WINE SCHOOL 29 September 2014 - 5 October 2014

REGION: USA > California > Napa Valley

Prolific, prodigious and prestigious, Napa Valley is the epicentre of the American wine industry. Beginning at the small town of Napa, it is possible to trace a near continuous northwesterly path along the valley for 40 miles without leaving land turned over to viticulture. Climate and soil types can vary quite dramatically and there are now 16 officially designated sub-regions (American Viticultural Areas, or AVAs) designed to reflect and protect this diversity of terroir.

Key red grapes: Cabernet Sauvignon, Zinfandel, Shiraz, Pinot Noir, Merlot
Key white grapes: Chardonnay, Sauvignon Blanc


GRAPE: Zinfandel

As is befitting the grape variety that has found its spiritual home in California - alongside Giant Redwoods, the Golden Gate Bridge and the dramatic vertical granite rocks of Yosemite National Park - Zinfandel makes massive, towering, arresting wines. Zinfandel wines are like Hollywood blockbusters - yes, the lowest examples may be bombastic, superficial and syrupy sweet but, given the right pedigree, they can also be heady, hedonistic, alluring and irresistable.

DNA profiling has traced the grape's origins first to Puglia, southern Italy (where it is known as Primitivo) and then back to the ancient Croatian variety Crljenak Kaštelanski. It is believed that the vine was imported to New England from Europe in 1829 by George Gibbs, a horticulturalist and mineralogist from Long Island. In the 1850s Zinfandel journeyed west to California as part of the growing agricultural activity driven by the thousands of economic migrants of the Gold Rush. By the end of the 19th century Zinfandel occupied a prominent position in the Californian wine industry. The huge popularity of White Zinfandel (a bland, pale rose summer quaffer) led to a big increase in plantings in the late 20th century and by 2005 Zinfandel was the second most planted red wine grape in the State, after Cabernet Sauvignon.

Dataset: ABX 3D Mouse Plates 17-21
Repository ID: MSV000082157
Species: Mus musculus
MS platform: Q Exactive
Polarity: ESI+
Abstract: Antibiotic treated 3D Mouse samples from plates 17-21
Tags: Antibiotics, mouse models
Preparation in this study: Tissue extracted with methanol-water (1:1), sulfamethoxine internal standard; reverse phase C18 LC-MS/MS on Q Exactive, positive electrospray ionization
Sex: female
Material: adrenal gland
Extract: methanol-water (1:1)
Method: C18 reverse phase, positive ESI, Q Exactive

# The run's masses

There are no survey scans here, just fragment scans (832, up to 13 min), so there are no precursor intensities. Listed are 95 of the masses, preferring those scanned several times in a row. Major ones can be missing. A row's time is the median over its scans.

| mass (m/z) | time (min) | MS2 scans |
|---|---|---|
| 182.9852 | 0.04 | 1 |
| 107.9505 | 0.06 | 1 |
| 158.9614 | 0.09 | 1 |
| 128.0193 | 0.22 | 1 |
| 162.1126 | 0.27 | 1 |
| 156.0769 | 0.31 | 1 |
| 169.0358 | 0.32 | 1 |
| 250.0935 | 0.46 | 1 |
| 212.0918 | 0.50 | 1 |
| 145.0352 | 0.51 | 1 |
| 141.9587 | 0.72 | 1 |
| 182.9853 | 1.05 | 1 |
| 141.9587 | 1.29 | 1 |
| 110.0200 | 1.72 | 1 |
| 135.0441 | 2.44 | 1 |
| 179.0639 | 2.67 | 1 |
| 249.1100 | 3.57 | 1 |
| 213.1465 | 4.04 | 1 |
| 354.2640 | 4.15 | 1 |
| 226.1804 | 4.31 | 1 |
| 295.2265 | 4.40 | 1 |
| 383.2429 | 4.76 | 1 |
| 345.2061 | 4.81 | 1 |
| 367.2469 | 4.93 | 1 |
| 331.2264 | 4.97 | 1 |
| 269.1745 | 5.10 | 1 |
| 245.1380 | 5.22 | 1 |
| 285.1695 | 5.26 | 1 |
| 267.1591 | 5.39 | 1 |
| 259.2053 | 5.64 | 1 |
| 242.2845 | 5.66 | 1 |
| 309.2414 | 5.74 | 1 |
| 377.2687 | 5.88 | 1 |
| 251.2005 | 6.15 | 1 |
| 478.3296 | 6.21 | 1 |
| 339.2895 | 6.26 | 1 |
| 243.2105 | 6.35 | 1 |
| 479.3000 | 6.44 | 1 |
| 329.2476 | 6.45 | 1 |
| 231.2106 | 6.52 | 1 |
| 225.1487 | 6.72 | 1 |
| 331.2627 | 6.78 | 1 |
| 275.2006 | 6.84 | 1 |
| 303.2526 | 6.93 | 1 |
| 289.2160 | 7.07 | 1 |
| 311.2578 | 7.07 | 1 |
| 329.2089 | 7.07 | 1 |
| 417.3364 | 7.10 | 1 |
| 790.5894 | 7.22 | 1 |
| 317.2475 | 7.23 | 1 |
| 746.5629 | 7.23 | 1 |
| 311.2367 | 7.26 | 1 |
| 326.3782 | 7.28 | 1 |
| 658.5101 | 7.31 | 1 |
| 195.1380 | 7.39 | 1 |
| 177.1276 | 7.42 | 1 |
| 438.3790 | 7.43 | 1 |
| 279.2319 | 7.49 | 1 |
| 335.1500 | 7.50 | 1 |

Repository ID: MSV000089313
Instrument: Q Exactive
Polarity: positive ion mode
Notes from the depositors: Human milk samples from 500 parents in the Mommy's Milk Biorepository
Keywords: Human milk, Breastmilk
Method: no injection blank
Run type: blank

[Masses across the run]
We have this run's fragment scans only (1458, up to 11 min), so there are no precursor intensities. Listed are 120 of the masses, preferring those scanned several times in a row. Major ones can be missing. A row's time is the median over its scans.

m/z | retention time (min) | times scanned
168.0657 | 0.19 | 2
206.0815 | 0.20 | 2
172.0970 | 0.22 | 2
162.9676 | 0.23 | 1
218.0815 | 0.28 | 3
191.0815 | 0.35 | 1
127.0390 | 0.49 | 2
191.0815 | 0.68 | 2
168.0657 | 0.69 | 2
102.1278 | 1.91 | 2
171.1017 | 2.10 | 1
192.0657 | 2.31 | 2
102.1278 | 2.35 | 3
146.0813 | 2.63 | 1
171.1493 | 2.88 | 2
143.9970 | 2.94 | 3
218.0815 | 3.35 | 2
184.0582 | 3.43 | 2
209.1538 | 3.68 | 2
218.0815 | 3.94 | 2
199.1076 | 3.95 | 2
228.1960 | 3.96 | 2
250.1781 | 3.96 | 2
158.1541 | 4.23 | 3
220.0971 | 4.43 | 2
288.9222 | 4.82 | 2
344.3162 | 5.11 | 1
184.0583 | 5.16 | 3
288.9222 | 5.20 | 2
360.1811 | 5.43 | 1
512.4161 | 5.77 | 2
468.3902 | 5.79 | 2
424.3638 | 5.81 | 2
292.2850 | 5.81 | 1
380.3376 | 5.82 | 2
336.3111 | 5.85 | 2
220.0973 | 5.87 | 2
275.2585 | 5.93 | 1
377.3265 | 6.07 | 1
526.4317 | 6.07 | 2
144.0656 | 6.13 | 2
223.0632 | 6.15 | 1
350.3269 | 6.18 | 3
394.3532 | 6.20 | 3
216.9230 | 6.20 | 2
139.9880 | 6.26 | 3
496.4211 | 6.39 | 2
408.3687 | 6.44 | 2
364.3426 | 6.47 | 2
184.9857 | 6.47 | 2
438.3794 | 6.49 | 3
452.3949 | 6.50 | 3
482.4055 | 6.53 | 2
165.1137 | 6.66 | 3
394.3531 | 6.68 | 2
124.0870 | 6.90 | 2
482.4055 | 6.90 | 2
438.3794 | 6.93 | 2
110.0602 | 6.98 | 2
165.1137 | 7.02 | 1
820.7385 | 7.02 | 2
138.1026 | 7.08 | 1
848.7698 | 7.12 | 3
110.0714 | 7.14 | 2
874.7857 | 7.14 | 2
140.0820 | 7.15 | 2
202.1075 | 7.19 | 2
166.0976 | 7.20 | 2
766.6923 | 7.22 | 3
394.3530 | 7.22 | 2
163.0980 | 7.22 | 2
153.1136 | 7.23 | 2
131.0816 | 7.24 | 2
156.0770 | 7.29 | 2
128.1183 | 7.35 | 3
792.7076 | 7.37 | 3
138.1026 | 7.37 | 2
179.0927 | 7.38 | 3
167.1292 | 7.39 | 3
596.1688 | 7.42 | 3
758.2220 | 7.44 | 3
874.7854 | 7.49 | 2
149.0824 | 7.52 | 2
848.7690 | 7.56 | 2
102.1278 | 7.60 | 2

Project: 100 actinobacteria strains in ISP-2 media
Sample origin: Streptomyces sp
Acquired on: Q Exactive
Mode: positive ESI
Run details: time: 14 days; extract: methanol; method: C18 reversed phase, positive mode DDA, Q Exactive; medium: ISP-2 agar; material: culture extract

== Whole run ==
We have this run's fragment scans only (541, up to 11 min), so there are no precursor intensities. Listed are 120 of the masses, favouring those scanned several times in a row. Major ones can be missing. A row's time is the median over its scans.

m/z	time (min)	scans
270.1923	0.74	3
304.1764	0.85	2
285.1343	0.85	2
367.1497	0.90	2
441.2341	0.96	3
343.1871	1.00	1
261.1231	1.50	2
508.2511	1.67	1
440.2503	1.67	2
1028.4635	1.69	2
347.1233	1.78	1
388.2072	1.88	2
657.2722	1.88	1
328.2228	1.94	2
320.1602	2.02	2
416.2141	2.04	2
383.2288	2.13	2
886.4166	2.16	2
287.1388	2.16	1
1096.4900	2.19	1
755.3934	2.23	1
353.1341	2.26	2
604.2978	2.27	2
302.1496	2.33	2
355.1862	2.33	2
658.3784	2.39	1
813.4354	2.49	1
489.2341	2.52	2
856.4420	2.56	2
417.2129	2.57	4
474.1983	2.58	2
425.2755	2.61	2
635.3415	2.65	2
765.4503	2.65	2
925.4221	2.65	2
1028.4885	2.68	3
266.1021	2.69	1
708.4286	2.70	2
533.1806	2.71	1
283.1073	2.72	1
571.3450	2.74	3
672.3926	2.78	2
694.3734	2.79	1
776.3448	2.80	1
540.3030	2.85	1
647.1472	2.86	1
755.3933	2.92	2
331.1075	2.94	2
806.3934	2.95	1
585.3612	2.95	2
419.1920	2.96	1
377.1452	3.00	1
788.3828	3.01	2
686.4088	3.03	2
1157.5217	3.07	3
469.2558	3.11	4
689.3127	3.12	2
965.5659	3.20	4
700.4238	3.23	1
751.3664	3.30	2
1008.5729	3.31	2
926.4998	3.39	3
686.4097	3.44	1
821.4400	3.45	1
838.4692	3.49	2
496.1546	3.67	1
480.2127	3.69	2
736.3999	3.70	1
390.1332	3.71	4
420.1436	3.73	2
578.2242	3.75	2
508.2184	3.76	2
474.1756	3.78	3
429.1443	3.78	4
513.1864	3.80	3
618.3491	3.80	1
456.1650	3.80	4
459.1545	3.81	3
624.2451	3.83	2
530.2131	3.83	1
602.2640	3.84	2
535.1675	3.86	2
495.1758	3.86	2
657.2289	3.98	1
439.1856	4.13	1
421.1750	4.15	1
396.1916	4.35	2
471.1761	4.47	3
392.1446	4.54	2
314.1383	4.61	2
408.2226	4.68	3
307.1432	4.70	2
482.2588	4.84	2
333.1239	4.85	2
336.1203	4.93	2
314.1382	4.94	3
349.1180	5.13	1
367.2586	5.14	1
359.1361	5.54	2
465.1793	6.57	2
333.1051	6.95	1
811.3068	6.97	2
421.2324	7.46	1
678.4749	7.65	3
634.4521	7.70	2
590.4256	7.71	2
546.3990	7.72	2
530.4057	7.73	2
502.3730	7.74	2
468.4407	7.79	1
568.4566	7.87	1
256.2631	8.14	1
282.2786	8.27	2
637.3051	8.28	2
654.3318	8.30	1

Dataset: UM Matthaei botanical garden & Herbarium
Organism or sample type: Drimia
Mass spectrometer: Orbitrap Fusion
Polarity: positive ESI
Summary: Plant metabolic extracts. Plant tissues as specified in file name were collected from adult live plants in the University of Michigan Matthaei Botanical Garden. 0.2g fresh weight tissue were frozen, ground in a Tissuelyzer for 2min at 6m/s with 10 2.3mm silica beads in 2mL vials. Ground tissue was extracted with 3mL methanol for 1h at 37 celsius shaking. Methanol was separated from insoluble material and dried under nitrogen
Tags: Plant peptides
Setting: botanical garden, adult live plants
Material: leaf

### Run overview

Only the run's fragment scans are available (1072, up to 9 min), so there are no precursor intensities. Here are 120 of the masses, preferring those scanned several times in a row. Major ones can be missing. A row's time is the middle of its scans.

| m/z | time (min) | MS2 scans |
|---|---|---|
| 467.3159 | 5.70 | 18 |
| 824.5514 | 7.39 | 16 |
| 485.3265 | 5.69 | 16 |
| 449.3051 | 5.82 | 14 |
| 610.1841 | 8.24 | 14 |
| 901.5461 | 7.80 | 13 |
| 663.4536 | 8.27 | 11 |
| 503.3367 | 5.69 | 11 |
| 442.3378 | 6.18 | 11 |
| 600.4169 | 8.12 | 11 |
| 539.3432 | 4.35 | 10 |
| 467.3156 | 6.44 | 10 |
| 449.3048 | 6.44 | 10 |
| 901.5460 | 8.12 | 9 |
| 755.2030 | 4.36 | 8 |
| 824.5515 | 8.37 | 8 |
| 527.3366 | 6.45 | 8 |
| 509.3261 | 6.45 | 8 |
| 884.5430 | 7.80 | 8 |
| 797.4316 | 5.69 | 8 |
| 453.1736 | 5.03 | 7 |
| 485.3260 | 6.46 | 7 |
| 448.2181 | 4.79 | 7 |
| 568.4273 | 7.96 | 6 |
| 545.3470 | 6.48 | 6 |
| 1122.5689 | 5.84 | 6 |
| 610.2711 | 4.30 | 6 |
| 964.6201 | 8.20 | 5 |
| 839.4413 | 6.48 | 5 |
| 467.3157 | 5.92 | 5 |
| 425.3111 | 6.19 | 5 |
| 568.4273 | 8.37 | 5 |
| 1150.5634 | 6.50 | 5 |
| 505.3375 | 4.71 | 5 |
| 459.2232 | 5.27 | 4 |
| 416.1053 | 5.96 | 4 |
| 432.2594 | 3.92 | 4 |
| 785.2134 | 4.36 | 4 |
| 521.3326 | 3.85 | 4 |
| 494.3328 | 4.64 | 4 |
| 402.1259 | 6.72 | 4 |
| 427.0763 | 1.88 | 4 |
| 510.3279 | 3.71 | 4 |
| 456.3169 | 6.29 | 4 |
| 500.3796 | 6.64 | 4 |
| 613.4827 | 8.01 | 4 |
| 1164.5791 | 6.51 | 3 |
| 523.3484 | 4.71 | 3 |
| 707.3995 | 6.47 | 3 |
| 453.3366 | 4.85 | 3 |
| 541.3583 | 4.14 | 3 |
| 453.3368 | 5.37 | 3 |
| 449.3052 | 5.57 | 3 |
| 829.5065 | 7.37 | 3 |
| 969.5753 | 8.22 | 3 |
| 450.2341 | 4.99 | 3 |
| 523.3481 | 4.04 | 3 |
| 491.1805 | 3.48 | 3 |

Structurally, Zinfandel wines resemble super-ripe Shiraz: high sugars and alcohol with medium-low acids and tannins. Zinfandel needs a long warm growing season to achieve its potential - too much heat and the sugars obliterate all else. It can display quite a broad palate of aromas depending on how it has ripened and when it has been harvested: raspberries and redcurrants, blackberries and plums, through to raisins and prunes. Notes of leather, tar and spice may also be present (often in Primitivo).

A shortage of acids and tannins means that most Zinfandel is best drunk within four or five years of bottling. Older vines, lower yields and careful winemaking can lead to age-worthy wines, such as the classy, complex and harmonius wines created by Paul Draper of Ridge Vineyards.

SYNONYMS: Crljenak Kaštelanski (Croatia), Kratosija (Macedonia, Montenegro), Primitivo (Italy)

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Next week in WINE SCHOOL: Yecla (Spain) & Macabeo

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